Gold customs duty rise may reduce investment demand
April, 23rd 2012
Gold imports are expected to have touched $60 billion in the previous financial year, justifying the governments move to raise customs duty to four per cent, as high gold and oil imports led to the widening of the current account deficit, which stood at four per cent of the gross domestic product (GDP) in the first nine months of 2011-12. Finance ministry officials say a rise in customs duty would lower investment demand, though consumption demand may remain high.
During April-February 2011-12, gold imports stood at $54.5 billion, according to data by the commerce ministry. Earlier, the Prime Ministers Economic Advisory Council (PMEAC) had projected gold imports would rise to about $58 billion in 2011-12. These stood at $15 billion, $22 billion, $30 billion and $33 billion in 2007-08, 2008-09, 2009-10 and 2010-11, respectively.
Now, the moot issue is whether the rise in customs duty on imports would actually lead to lower gold imports this financial year. Since December 2011, the import duty on gold was increased from Rs 300 per 10 grams to one per cent, two per cent in January and to four per cent in the Budget. Experts say gold imports have already started declining. In January, their volume fell 20 per cent year-on-year. However, finance ministry officials said while the investment demand in India may decline, consumption demand may remain undeterred, owing to the nature of the Indian society.
The PMEAC had expected gold imports to fall to $38 billion this financial year, as macro-economic parameters returned to stable levels. It argued gold imports would decline, as other investment opportunities increased. The PMEACs projections were released before the announcement of the Budget.
Mahesh Vyas, managing director and chief exec-utive officer, Centre for Monitoring Indian Economy, however, did not expect gold imports to fall significantly this financial year. The increase of import duty on gold to four per cent is not a big concern, as the demand for gold keeps rising relentlessly. Indians appetite for gold remains insatiated. As a result, there has been no let-up in gold imports, and this has been rising persistently for the last 10 years, despite the rise in its prices, he said.
However, a finance ministry official said gold imports were high last year because of volatile gold prices. This year, imports may stablise as there was little incentive to hoard, he added. Now, gold imports have stabilised and there is less increment to store it. With the increase in duty, investment demand may come down, but consumption demand might not get affected, he said.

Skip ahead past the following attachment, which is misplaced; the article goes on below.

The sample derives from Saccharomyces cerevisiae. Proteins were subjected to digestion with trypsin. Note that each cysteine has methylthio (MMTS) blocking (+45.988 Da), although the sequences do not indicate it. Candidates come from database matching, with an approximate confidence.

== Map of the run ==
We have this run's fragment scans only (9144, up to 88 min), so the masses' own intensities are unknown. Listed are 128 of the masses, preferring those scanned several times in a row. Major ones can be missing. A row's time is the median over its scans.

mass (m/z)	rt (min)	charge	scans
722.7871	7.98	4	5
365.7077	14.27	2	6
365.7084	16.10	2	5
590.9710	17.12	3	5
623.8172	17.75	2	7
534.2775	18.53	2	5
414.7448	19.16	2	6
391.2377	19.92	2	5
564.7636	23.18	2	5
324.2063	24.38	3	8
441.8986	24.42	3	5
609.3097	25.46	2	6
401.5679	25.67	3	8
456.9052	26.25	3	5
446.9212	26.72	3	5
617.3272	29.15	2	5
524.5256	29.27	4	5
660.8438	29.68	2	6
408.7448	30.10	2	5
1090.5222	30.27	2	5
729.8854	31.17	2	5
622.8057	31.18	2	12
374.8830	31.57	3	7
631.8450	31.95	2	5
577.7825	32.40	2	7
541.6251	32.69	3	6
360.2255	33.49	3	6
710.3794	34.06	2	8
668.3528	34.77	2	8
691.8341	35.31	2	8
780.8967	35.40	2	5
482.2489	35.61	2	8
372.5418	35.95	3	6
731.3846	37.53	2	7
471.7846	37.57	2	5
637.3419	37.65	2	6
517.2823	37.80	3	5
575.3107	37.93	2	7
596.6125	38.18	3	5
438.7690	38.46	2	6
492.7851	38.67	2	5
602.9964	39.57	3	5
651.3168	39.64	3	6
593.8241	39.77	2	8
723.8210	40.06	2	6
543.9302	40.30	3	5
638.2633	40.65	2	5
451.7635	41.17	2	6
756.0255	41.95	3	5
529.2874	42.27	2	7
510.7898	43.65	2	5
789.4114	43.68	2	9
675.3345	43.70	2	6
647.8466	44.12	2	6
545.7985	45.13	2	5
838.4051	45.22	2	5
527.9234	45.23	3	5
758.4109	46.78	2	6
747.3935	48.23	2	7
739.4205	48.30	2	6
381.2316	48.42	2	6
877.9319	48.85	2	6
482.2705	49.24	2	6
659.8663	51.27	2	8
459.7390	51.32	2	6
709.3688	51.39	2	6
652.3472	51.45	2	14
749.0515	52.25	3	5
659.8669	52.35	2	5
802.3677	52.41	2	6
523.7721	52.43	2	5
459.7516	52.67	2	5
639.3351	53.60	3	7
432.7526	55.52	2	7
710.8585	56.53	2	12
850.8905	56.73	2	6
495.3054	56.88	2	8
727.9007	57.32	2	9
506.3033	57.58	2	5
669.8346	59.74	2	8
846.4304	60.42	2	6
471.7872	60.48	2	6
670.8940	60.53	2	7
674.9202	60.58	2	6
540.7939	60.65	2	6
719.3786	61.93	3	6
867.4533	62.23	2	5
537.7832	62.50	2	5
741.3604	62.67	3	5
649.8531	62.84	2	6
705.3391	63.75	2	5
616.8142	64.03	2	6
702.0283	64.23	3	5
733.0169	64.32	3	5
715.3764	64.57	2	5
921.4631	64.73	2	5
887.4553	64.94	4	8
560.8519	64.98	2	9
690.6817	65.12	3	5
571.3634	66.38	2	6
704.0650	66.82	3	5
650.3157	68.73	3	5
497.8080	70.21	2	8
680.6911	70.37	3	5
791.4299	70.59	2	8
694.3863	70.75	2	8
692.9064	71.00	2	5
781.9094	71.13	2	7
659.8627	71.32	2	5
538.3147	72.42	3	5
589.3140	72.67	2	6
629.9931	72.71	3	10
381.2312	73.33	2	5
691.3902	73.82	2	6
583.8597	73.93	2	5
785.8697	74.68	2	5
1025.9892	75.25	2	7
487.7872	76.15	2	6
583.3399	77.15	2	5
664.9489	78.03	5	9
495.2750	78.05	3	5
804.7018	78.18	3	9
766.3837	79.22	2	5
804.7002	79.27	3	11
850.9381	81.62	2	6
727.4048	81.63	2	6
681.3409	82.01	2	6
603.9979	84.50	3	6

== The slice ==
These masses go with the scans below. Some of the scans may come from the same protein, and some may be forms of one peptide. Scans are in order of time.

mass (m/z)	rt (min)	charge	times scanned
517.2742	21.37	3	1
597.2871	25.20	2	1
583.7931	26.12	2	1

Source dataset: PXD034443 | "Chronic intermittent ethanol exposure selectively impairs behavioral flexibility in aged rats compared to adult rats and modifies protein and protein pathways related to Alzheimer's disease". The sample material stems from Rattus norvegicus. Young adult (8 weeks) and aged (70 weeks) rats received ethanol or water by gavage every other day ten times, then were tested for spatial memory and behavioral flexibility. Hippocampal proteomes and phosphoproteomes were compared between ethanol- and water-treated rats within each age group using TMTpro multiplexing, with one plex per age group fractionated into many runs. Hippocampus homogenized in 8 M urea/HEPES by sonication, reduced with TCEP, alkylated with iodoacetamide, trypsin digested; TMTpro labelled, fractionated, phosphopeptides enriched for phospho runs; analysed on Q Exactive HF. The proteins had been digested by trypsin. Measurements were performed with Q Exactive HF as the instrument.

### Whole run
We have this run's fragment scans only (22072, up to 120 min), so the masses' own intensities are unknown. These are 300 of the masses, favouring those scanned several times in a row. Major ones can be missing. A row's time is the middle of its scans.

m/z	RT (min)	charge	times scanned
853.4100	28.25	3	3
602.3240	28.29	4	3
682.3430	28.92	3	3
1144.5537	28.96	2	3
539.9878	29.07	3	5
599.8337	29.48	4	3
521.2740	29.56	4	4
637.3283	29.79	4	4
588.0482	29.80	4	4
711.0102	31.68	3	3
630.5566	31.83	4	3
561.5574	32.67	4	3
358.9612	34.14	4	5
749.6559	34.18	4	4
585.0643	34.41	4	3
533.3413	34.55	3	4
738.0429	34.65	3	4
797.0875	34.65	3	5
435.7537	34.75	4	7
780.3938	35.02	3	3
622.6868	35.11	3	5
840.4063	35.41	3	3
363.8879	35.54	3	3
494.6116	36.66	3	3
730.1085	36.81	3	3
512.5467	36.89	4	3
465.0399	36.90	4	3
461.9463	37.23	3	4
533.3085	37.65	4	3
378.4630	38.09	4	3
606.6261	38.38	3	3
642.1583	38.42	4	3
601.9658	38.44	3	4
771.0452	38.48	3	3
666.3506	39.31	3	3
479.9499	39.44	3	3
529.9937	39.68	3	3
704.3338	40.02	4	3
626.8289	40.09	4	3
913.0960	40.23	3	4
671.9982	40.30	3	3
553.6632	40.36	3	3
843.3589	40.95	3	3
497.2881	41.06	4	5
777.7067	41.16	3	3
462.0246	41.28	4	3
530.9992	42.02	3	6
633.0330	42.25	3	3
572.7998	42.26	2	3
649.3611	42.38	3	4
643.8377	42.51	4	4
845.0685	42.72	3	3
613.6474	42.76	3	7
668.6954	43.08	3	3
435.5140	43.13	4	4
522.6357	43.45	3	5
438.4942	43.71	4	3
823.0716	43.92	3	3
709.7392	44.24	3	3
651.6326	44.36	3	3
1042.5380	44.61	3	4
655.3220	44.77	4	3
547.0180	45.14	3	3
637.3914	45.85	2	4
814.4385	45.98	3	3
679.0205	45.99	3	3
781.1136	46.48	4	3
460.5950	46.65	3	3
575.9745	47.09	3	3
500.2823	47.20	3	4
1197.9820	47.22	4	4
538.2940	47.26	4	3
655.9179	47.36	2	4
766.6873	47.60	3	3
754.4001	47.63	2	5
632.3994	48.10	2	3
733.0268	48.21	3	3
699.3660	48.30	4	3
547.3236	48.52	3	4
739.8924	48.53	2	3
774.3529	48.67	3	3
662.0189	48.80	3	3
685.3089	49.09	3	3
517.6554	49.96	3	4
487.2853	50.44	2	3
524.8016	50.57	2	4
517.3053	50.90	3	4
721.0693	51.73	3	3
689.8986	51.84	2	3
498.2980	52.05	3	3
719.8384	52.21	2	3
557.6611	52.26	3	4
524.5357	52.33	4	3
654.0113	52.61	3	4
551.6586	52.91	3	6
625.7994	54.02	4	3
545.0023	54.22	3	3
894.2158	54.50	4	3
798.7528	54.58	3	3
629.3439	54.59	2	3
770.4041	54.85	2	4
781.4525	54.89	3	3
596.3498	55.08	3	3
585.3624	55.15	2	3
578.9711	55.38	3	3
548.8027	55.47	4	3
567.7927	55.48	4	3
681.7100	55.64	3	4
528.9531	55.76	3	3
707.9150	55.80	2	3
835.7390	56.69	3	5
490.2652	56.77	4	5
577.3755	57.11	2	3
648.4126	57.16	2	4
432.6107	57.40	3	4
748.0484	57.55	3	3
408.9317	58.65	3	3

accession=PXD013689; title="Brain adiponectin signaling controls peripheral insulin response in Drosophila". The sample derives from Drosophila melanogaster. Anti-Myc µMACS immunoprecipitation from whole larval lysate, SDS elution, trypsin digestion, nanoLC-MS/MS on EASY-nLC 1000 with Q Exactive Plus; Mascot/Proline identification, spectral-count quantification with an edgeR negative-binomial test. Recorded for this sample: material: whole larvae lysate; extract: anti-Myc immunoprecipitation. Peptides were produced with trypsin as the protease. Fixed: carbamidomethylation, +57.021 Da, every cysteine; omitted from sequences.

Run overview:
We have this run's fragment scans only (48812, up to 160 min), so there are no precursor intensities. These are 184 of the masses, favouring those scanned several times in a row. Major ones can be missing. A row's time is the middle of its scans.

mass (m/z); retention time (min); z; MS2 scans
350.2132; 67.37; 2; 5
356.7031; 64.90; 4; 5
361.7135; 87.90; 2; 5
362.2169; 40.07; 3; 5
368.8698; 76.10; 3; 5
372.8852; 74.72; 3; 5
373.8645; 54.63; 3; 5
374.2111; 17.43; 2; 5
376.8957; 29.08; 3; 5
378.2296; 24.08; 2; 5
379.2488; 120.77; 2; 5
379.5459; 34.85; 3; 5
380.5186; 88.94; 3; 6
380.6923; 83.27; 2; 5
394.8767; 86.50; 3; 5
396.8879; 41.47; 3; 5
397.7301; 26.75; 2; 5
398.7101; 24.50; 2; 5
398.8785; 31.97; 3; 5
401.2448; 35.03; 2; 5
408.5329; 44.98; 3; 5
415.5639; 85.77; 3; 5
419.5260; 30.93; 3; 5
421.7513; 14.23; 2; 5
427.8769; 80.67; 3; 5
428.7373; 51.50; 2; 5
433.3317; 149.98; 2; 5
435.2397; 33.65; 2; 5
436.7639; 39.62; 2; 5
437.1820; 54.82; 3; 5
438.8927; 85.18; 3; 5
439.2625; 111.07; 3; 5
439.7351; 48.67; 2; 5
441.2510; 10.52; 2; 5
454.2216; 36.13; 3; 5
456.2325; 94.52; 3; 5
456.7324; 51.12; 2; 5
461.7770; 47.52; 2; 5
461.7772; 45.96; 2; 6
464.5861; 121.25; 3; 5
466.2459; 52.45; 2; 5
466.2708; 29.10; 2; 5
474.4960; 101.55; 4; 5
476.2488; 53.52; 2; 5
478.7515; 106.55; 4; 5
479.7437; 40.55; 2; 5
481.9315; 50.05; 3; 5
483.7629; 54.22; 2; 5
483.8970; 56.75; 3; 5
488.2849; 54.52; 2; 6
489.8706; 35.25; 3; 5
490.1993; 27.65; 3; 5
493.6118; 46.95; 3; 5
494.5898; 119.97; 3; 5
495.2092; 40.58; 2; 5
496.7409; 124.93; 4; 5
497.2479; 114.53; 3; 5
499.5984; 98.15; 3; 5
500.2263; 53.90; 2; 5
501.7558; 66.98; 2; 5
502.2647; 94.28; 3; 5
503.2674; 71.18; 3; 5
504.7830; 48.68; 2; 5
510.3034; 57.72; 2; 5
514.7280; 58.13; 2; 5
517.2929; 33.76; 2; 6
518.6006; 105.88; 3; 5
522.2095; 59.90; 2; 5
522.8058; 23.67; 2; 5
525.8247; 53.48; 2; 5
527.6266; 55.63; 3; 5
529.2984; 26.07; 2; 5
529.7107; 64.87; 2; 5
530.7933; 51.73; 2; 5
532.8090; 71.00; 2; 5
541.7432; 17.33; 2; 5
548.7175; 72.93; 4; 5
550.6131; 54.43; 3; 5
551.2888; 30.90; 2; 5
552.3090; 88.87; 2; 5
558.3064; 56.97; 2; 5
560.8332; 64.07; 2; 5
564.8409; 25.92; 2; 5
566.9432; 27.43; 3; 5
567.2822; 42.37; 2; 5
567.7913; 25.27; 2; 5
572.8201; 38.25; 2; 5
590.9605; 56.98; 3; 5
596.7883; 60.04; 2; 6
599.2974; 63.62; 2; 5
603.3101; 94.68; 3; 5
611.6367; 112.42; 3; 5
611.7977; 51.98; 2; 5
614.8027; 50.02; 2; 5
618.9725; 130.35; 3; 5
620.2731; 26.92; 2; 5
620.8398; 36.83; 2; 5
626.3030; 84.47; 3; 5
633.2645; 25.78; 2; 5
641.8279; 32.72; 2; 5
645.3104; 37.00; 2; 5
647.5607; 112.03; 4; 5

These days, gold is imported by India on a consignment basis, and traders sell it in the market with a margin of Rs 50-100 per tola (11.66 grams). Demand for gold in India grew 25 per cent in the last decade, despite a considerable increase in global price rise. A research by the World Gold Council shows by 2020, cumulative annual demand for gold in India would increase to 1,200 tonnes.
During April-September 2011, the volume of gold imported by India is estimated to have risen 25.1 per cent to 554 tonnes, while global gold prices by 31.1 per cent to $1,607 per troy ounce in the same period, according to Reserve Bank of India data.
Currently, global gold prices stand at about $1,657 an ounce (an ounce is approximately 31.3 grams).
Gold imports have not been hampered due to the rise in prices. Rather, we are seeing its imports rise, and the trend is only going to continue, said Ajay Sahai, director-general and chief executive, Federation of Indian Export Organisations.
Though importers are not complaining, they are concerned about the fact that in spite of a lot of gold coming into India, it is ending up in lockers, and not leading to any value addition.
The rise in gold imports in the previous financial year was primarily due to the rise in prices. Prices have almost doubled in the last two years. Raw gold, which is kept in lockers, is unproductive and that is a cause of worry, said Rajiv Jain, chairman, Gems and Jewellery Export Promotion Council.
Both the PMEAC and the ministry of commerce & industry say the rise in gold and oil imports is expected to swell the countrys trade deficit to $170-$175 billion in 2011-12, or 3.6 per cent of the GDP. The PMEAC expects the current account deficit to fall to three per cent of GDP this financial year.
Gold is integral to Indian weddings. Purchases relating to weddings typically account for 50 per cent of the annual jewellery demand.